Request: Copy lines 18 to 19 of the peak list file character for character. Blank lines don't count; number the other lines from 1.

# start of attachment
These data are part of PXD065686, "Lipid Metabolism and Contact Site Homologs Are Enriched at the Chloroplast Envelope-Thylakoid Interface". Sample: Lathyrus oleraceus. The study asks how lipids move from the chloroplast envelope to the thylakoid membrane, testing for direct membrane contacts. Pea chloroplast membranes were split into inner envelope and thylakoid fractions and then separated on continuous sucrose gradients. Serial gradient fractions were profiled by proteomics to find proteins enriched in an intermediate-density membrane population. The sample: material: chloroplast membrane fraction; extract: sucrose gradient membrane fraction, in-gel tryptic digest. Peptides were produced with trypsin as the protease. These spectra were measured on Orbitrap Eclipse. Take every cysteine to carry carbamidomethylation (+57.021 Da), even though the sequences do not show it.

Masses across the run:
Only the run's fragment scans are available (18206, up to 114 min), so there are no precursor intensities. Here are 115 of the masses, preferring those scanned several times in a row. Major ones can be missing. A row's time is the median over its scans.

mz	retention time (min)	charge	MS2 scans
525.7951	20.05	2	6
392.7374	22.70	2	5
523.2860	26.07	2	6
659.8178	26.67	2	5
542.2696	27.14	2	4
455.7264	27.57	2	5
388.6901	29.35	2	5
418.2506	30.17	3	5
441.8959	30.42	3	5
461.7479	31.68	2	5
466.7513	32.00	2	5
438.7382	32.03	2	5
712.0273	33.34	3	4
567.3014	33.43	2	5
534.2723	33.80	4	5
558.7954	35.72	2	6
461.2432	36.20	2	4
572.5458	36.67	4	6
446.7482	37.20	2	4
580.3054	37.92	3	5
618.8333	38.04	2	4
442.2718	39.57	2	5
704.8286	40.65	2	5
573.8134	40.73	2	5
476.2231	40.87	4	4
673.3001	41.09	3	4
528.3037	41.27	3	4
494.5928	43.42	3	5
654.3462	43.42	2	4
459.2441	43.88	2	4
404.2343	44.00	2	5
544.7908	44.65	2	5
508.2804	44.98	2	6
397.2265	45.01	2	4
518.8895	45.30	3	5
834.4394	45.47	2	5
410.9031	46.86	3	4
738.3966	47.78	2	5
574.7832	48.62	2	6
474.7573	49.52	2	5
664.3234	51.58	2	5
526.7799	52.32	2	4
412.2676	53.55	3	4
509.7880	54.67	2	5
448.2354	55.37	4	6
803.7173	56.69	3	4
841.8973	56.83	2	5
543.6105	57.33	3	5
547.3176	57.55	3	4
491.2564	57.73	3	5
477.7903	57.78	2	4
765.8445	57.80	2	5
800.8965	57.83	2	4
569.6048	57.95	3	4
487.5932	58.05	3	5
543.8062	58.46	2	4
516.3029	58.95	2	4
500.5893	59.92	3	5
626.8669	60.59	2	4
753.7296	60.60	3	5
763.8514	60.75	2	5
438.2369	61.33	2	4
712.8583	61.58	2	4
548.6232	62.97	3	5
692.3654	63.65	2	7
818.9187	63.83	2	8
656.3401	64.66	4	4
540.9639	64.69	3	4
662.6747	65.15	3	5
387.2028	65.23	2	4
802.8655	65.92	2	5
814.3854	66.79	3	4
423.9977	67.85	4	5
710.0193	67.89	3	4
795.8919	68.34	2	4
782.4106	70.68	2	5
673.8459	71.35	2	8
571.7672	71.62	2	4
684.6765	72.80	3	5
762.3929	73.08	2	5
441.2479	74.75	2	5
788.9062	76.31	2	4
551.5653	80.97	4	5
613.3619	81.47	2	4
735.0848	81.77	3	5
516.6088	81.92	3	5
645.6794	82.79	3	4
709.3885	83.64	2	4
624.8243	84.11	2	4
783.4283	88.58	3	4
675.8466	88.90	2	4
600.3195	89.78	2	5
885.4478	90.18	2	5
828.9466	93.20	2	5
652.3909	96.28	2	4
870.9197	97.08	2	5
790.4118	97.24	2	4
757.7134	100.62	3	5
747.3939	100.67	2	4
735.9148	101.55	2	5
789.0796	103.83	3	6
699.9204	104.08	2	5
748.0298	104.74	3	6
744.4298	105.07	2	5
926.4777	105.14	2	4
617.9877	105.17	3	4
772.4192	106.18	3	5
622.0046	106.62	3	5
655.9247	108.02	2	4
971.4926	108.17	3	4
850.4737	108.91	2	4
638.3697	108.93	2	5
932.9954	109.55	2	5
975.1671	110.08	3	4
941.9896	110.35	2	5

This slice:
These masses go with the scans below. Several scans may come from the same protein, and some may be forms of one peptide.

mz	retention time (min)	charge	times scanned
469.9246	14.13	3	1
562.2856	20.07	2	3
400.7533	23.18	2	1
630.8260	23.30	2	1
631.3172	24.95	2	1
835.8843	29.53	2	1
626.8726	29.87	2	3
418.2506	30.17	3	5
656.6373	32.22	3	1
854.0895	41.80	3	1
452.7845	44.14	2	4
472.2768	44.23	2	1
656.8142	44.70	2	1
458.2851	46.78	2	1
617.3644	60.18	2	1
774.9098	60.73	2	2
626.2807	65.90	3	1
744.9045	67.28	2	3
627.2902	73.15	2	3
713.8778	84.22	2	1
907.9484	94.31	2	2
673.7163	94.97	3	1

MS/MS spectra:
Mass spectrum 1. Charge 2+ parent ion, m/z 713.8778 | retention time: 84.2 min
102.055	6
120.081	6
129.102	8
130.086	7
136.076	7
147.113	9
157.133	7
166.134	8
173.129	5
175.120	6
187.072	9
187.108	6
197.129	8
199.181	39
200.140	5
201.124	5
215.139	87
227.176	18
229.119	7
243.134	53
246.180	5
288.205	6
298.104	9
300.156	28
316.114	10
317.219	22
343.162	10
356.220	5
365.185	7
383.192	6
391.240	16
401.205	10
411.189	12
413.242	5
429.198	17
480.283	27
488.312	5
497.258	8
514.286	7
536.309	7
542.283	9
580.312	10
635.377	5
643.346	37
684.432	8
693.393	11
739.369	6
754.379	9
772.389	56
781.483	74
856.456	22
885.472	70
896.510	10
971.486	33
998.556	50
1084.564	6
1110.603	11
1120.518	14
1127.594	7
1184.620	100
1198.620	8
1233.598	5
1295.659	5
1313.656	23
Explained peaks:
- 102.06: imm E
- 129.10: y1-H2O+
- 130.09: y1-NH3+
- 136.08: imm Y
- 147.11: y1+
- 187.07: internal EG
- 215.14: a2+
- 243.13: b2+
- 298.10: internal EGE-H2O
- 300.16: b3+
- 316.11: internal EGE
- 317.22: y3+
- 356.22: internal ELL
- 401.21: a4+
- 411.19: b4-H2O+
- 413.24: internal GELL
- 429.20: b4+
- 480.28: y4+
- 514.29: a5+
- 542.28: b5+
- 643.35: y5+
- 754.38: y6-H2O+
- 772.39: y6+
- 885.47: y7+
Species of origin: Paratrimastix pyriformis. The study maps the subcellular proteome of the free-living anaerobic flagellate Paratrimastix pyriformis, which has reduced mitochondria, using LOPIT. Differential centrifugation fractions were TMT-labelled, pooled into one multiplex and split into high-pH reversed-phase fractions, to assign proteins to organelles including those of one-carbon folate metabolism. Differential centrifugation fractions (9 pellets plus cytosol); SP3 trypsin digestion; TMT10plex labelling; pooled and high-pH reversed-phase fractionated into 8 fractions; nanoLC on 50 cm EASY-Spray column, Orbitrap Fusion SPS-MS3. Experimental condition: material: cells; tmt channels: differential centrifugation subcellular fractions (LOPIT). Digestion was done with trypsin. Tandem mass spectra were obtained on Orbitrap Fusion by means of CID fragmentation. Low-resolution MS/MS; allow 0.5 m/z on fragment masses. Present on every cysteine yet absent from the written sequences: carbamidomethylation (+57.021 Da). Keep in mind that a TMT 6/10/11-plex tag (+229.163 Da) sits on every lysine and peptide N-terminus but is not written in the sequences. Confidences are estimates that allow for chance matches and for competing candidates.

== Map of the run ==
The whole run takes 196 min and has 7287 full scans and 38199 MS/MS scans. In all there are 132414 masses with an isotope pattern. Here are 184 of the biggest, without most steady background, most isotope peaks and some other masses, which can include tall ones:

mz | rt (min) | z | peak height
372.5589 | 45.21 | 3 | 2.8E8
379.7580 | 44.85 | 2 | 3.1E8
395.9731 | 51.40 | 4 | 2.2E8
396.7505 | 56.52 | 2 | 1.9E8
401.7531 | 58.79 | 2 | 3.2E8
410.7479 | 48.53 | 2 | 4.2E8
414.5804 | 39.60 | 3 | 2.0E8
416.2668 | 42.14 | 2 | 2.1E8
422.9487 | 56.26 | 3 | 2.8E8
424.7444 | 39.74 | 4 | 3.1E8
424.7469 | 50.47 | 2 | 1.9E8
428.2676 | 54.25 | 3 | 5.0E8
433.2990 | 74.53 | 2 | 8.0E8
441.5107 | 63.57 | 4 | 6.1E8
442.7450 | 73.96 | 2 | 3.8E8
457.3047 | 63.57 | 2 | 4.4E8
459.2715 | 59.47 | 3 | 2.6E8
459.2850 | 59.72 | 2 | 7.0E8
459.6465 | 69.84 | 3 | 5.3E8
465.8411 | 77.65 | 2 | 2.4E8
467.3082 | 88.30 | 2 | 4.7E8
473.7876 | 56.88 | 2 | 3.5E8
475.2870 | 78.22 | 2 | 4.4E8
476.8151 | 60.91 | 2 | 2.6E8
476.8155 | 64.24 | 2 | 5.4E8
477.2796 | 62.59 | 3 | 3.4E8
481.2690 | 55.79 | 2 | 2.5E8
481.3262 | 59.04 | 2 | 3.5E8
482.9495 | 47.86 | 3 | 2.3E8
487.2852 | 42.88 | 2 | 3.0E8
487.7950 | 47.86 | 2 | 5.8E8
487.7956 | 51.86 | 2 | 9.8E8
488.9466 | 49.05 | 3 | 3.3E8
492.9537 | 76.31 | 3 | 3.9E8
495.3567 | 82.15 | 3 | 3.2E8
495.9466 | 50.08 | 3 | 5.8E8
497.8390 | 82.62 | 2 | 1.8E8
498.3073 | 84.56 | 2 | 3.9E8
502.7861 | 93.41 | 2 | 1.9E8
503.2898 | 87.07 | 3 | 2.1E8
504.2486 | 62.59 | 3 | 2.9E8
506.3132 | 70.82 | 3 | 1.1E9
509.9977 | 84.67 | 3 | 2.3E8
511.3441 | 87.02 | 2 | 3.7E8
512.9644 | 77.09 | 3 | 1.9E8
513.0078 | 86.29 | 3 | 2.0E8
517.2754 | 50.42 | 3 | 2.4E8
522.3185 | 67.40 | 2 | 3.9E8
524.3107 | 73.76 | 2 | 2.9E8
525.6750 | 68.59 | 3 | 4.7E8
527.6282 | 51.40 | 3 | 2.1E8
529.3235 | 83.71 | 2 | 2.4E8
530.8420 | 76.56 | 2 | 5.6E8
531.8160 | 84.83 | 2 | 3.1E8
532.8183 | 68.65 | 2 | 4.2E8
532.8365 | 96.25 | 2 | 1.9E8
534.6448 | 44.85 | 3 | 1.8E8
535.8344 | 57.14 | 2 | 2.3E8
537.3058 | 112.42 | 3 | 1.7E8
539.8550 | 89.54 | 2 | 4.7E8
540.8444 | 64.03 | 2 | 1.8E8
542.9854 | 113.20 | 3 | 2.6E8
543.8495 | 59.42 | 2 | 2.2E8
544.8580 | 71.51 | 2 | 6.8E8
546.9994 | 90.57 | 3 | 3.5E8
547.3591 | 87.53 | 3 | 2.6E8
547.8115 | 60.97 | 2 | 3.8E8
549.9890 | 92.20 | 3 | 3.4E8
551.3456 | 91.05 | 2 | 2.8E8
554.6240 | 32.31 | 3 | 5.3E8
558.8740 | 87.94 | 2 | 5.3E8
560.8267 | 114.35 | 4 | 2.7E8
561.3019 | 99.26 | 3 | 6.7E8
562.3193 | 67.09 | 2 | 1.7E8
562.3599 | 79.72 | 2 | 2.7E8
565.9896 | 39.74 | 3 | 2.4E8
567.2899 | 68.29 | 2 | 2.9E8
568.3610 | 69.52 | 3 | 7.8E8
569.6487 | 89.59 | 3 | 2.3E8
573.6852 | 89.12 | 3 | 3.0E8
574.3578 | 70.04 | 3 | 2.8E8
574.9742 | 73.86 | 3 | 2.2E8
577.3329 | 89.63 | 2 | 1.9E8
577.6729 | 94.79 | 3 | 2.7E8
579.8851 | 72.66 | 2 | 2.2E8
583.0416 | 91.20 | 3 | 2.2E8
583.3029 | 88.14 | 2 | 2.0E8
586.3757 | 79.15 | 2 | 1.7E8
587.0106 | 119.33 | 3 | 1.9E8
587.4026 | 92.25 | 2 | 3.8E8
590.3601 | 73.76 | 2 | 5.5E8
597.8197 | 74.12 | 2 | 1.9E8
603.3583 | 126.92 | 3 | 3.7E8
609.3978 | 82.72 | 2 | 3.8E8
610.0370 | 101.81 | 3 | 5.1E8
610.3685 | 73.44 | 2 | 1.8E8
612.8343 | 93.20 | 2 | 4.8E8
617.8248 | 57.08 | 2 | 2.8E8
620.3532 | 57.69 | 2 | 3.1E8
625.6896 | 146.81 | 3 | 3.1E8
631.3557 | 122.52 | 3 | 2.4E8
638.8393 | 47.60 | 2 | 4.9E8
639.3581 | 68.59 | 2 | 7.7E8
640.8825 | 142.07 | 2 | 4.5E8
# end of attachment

567.3014	33.43	2	5
534.2723	33.80	4	5